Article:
Only the Elders (a tradition of leadership taken from their Jewish faith) knew where the greatest need was that enabled the Gospel ministry to continue on with the greatest effectiveness while still meeting the needs they needed to.
I believe the second thing we see out of this actually helps instill faith in this process.
There is a system of transparency and accountability when finances are involved.
They didn’t just send one person to give a large sum of money to someone else. They sent two men (Saul and Barnabas; both known entities) to take money to a group of (plural) Elders in Judea.
Bad fruit grows in secret gardens. As we end the sermon today, I will outline some ways that we want to instill this practice from the very beginning. Now, I know it will probably seem somewhat formal and like a little out of place to be talking about it in a sermon but I believe that being transparent and accountable begins right here…not at some stewardship meeting that might be down the road a little ways.
Now…this is a small excerpt of this story. While I believe it does introduce us to some important concepts, and ones necessary for us to talk about they don’t really drive at the root of generosity.
We need to look at the expanded version of this story from 2 Corinthians.
In 2 Corinthians 8 we get to see some other churches who are participating in this same type of generosity. It isn’t known if this is the same famine that we see in Acts 11 (although many scholars contend that it was). What we do know is that it is related to the same set of famines prophesied by Agabus to take place under the rule of Claudius.
Tell the story of the Macedonian church giving to the Jerusalem church (even though they were extremely poor) and the plate has just been passed to the Corinthian church (who actually lives in abundance) …let’s see how it plays out.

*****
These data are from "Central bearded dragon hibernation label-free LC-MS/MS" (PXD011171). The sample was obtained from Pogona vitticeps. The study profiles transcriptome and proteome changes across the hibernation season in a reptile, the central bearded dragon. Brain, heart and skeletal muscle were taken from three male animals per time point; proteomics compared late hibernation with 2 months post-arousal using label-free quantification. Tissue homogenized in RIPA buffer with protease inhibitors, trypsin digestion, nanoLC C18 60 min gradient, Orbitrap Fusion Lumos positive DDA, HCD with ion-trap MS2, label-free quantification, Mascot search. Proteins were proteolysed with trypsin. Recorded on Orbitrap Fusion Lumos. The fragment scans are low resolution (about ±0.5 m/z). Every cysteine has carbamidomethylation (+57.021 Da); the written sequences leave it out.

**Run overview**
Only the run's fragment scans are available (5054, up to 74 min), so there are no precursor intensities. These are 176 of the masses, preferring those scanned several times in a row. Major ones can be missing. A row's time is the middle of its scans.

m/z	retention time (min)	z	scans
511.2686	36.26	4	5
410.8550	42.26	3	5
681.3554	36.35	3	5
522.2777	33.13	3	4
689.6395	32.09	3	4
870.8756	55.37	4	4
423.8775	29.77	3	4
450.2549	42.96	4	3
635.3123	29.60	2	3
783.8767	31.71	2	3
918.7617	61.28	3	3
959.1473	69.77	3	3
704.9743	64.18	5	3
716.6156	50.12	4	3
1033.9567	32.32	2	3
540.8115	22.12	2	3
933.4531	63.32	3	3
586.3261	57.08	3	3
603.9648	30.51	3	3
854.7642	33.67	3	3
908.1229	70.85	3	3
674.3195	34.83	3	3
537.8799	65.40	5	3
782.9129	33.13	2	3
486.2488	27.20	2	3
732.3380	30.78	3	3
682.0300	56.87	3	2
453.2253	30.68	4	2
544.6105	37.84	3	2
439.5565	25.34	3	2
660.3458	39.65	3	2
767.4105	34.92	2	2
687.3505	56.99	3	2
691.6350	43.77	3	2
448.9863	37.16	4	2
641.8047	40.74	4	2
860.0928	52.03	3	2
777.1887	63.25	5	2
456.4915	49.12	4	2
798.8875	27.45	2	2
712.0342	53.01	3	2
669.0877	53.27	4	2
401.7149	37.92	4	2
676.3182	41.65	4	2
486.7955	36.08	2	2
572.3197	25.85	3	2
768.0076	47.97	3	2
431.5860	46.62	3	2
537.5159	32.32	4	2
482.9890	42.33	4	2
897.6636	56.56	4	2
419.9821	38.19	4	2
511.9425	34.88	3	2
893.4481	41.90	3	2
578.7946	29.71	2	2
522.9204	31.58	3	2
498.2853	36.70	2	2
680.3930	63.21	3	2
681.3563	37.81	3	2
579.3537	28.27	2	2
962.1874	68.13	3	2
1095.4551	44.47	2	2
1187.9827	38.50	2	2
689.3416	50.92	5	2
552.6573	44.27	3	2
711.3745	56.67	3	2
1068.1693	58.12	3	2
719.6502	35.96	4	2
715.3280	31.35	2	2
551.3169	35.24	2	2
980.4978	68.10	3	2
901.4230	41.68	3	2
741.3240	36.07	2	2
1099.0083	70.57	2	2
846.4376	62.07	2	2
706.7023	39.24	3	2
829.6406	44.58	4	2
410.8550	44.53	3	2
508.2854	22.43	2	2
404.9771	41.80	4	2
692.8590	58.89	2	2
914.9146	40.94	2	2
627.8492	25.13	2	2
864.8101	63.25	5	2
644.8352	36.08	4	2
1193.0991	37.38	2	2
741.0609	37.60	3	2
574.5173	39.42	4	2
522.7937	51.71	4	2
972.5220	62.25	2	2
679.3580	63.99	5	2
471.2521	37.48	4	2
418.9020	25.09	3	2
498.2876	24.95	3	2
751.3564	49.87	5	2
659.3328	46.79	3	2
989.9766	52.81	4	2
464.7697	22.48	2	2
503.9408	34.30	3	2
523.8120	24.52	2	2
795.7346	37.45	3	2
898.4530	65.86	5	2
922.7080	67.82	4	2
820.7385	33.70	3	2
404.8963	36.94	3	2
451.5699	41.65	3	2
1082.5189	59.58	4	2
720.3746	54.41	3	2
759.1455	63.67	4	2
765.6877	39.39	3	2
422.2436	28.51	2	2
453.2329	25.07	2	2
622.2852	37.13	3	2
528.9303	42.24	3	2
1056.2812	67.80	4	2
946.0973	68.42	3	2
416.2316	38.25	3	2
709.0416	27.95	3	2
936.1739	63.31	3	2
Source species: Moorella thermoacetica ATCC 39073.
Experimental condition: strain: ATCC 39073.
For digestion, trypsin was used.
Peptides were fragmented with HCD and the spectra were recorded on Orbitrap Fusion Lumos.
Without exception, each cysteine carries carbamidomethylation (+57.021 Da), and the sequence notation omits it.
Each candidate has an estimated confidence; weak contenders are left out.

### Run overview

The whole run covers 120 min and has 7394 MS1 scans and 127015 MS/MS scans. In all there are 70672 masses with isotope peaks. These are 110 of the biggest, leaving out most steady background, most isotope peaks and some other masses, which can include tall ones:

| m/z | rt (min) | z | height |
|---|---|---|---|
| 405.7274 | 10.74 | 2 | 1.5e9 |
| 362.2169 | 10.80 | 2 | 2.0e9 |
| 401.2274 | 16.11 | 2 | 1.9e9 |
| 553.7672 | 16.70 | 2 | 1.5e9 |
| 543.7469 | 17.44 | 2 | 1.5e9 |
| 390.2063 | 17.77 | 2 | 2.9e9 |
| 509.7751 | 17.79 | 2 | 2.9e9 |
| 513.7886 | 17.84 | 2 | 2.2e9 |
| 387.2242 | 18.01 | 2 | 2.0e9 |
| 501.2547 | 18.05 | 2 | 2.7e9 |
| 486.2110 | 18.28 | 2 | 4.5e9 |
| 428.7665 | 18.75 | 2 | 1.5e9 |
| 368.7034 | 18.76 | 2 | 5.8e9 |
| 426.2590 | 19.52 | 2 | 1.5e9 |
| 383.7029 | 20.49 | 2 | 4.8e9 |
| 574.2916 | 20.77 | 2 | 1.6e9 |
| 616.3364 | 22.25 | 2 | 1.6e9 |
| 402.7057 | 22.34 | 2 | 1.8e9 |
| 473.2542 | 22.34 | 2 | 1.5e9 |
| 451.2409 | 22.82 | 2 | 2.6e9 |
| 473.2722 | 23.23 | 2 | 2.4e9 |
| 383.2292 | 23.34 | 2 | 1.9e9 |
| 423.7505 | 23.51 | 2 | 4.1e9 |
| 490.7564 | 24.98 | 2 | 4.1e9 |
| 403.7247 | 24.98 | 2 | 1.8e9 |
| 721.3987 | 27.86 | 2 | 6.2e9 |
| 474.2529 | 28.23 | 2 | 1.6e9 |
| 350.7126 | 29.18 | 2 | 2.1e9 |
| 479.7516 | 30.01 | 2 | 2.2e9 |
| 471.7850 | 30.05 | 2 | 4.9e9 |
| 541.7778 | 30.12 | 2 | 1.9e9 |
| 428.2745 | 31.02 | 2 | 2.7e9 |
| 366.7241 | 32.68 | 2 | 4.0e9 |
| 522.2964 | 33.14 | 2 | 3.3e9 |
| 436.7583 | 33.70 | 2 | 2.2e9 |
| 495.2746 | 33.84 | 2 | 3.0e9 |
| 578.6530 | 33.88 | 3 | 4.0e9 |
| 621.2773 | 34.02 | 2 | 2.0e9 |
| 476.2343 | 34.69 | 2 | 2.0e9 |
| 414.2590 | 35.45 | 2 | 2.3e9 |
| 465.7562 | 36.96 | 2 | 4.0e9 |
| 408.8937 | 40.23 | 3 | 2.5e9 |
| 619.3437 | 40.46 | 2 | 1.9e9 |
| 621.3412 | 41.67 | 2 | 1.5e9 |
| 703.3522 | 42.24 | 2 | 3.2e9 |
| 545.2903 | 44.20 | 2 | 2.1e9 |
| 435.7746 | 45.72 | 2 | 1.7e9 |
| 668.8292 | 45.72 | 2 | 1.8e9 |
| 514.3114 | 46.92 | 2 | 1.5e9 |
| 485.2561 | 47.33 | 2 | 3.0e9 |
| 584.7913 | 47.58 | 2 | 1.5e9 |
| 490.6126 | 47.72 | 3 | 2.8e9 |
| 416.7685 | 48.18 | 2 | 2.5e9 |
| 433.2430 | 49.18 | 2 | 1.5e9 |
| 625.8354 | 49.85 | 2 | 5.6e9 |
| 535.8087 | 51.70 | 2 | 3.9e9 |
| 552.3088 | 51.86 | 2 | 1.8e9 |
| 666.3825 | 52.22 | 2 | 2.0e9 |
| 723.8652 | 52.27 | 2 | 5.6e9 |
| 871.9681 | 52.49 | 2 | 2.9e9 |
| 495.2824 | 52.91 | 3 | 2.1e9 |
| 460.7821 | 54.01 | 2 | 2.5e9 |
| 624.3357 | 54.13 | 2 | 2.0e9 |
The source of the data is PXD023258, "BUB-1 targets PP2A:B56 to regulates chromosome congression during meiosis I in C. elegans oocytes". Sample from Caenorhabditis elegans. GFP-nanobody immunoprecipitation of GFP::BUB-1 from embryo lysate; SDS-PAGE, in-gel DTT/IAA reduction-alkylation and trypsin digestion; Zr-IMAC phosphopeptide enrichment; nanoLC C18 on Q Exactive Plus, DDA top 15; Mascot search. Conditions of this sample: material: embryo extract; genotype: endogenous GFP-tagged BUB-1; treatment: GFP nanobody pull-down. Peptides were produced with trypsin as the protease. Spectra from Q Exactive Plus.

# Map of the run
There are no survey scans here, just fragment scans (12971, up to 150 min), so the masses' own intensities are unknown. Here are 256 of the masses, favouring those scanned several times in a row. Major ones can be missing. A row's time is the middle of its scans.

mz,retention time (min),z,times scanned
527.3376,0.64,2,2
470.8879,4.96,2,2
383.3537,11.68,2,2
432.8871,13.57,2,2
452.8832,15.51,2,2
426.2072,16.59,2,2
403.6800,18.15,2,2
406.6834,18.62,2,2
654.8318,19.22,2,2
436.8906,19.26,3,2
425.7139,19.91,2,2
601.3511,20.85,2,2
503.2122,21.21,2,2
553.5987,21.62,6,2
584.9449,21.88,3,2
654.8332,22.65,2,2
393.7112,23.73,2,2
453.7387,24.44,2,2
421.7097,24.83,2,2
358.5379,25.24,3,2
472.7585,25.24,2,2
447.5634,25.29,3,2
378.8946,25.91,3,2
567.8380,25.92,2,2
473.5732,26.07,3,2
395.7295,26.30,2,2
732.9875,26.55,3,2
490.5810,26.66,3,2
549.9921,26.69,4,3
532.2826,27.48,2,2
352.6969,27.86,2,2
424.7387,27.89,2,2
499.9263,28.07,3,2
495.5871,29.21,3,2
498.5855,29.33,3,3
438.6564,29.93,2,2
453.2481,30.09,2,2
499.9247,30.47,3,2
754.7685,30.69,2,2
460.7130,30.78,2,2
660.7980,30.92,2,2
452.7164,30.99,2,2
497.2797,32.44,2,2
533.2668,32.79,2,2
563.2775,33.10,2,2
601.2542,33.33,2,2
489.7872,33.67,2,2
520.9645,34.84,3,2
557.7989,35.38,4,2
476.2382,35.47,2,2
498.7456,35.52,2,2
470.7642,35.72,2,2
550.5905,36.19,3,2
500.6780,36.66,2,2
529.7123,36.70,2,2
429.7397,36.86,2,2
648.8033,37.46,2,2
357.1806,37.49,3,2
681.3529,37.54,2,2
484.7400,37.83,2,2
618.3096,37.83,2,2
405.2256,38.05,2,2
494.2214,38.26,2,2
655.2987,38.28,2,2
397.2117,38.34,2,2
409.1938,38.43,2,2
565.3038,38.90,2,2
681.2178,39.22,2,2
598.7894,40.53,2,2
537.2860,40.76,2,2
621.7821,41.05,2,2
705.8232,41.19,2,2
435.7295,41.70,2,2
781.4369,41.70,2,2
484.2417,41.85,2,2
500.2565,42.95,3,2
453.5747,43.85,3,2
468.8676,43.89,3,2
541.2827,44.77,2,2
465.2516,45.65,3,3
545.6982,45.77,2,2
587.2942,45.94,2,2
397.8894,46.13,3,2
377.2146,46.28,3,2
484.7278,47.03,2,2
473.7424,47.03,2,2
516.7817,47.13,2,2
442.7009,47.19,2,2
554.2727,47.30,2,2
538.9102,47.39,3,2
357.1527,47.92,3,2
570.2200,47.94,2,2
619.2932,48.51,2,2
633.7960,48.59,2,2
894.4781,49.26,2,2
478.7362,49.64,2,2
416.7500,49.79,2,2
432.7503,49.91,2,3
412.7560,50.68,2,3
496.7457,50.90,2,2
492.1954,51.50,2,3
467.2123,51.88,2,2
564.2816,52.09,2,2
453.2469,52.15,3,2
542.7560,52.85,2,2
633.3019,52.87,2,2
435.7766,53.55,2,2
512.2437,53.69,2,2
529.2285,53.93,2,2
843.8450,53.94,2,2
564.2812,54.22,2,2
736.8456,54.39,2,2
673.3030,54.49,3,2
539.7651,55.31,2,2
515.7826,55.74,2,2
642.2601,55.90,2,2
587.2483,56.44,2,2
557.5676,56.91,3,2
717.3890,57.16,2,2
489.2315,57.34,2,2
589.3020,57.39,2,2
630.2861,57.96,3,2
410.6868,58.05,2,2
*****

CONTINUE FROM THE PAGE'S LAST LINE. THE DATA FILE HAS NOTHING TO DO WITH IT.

Now, brethren, we wish to make known to you the grace of God which has been given in the churches of Macedonia,
that in a great ordeal of affliction their abundance of joy and their deep poverty overflowed in the wealth of their liberality.
Out of their deep poverty (they weren’t just poor…they were destitute and living in extreme want themselves and yet they were open handed with their money.
So much so that it took Paul by surprise:
For I testify that according to their ability, and beyond their ability, they gave of their own accord,
begging us with much urging for the favor of participation in the support of the saints,
and this, not as we had expected, but they first gave themselves to the Lord and to us by the will of God.
Paul didn’t have to twist their arm to give. In fact, Paul was quite surprised at the incredibly generous gift in spite of their poverty.
Giving out of compulsion misses the point entirely.
So we urged Titus that as he had previously made a beginning, so he would also complete in you this gracious work as well. But just as you abound in everything, in faith and utterance and knowledge and in all earnestness and in the love we inspired in you, see that you abound in this gracious work also. I am not speaking this as a command, but as proving through the earnestness of others the sincerity of your love also.
While Paul was not commanding them to be generous (because that’s not how that works) It is clear that the Corinthian church had missed something that caused them to be less generous with their money even though they were much more poised to give than the Macedonian church was.
What might have caused that in them? Let’s just go out on a limb here and take a guess as to what that might have been.
How about a worldwide famine?
Could a worsening famine and looming financial hardship have caused the Corinthian church to turn fearful and begin living out a scarcity mindset?
While the Corinthian church was living out of a scarcity mindset, the Macedonian church was being driven to a radical generosity by something different.
This is what Paul wants the Corinthian church to understand more than anything.
What is it that drove the Macedonian church to this kind of generosity?
I believe we see the answer to this question in Luke’s other work (the gospel of Luke chapter 12).
Explain what happens up to this point in Luke 12.
Do the retirement guy story.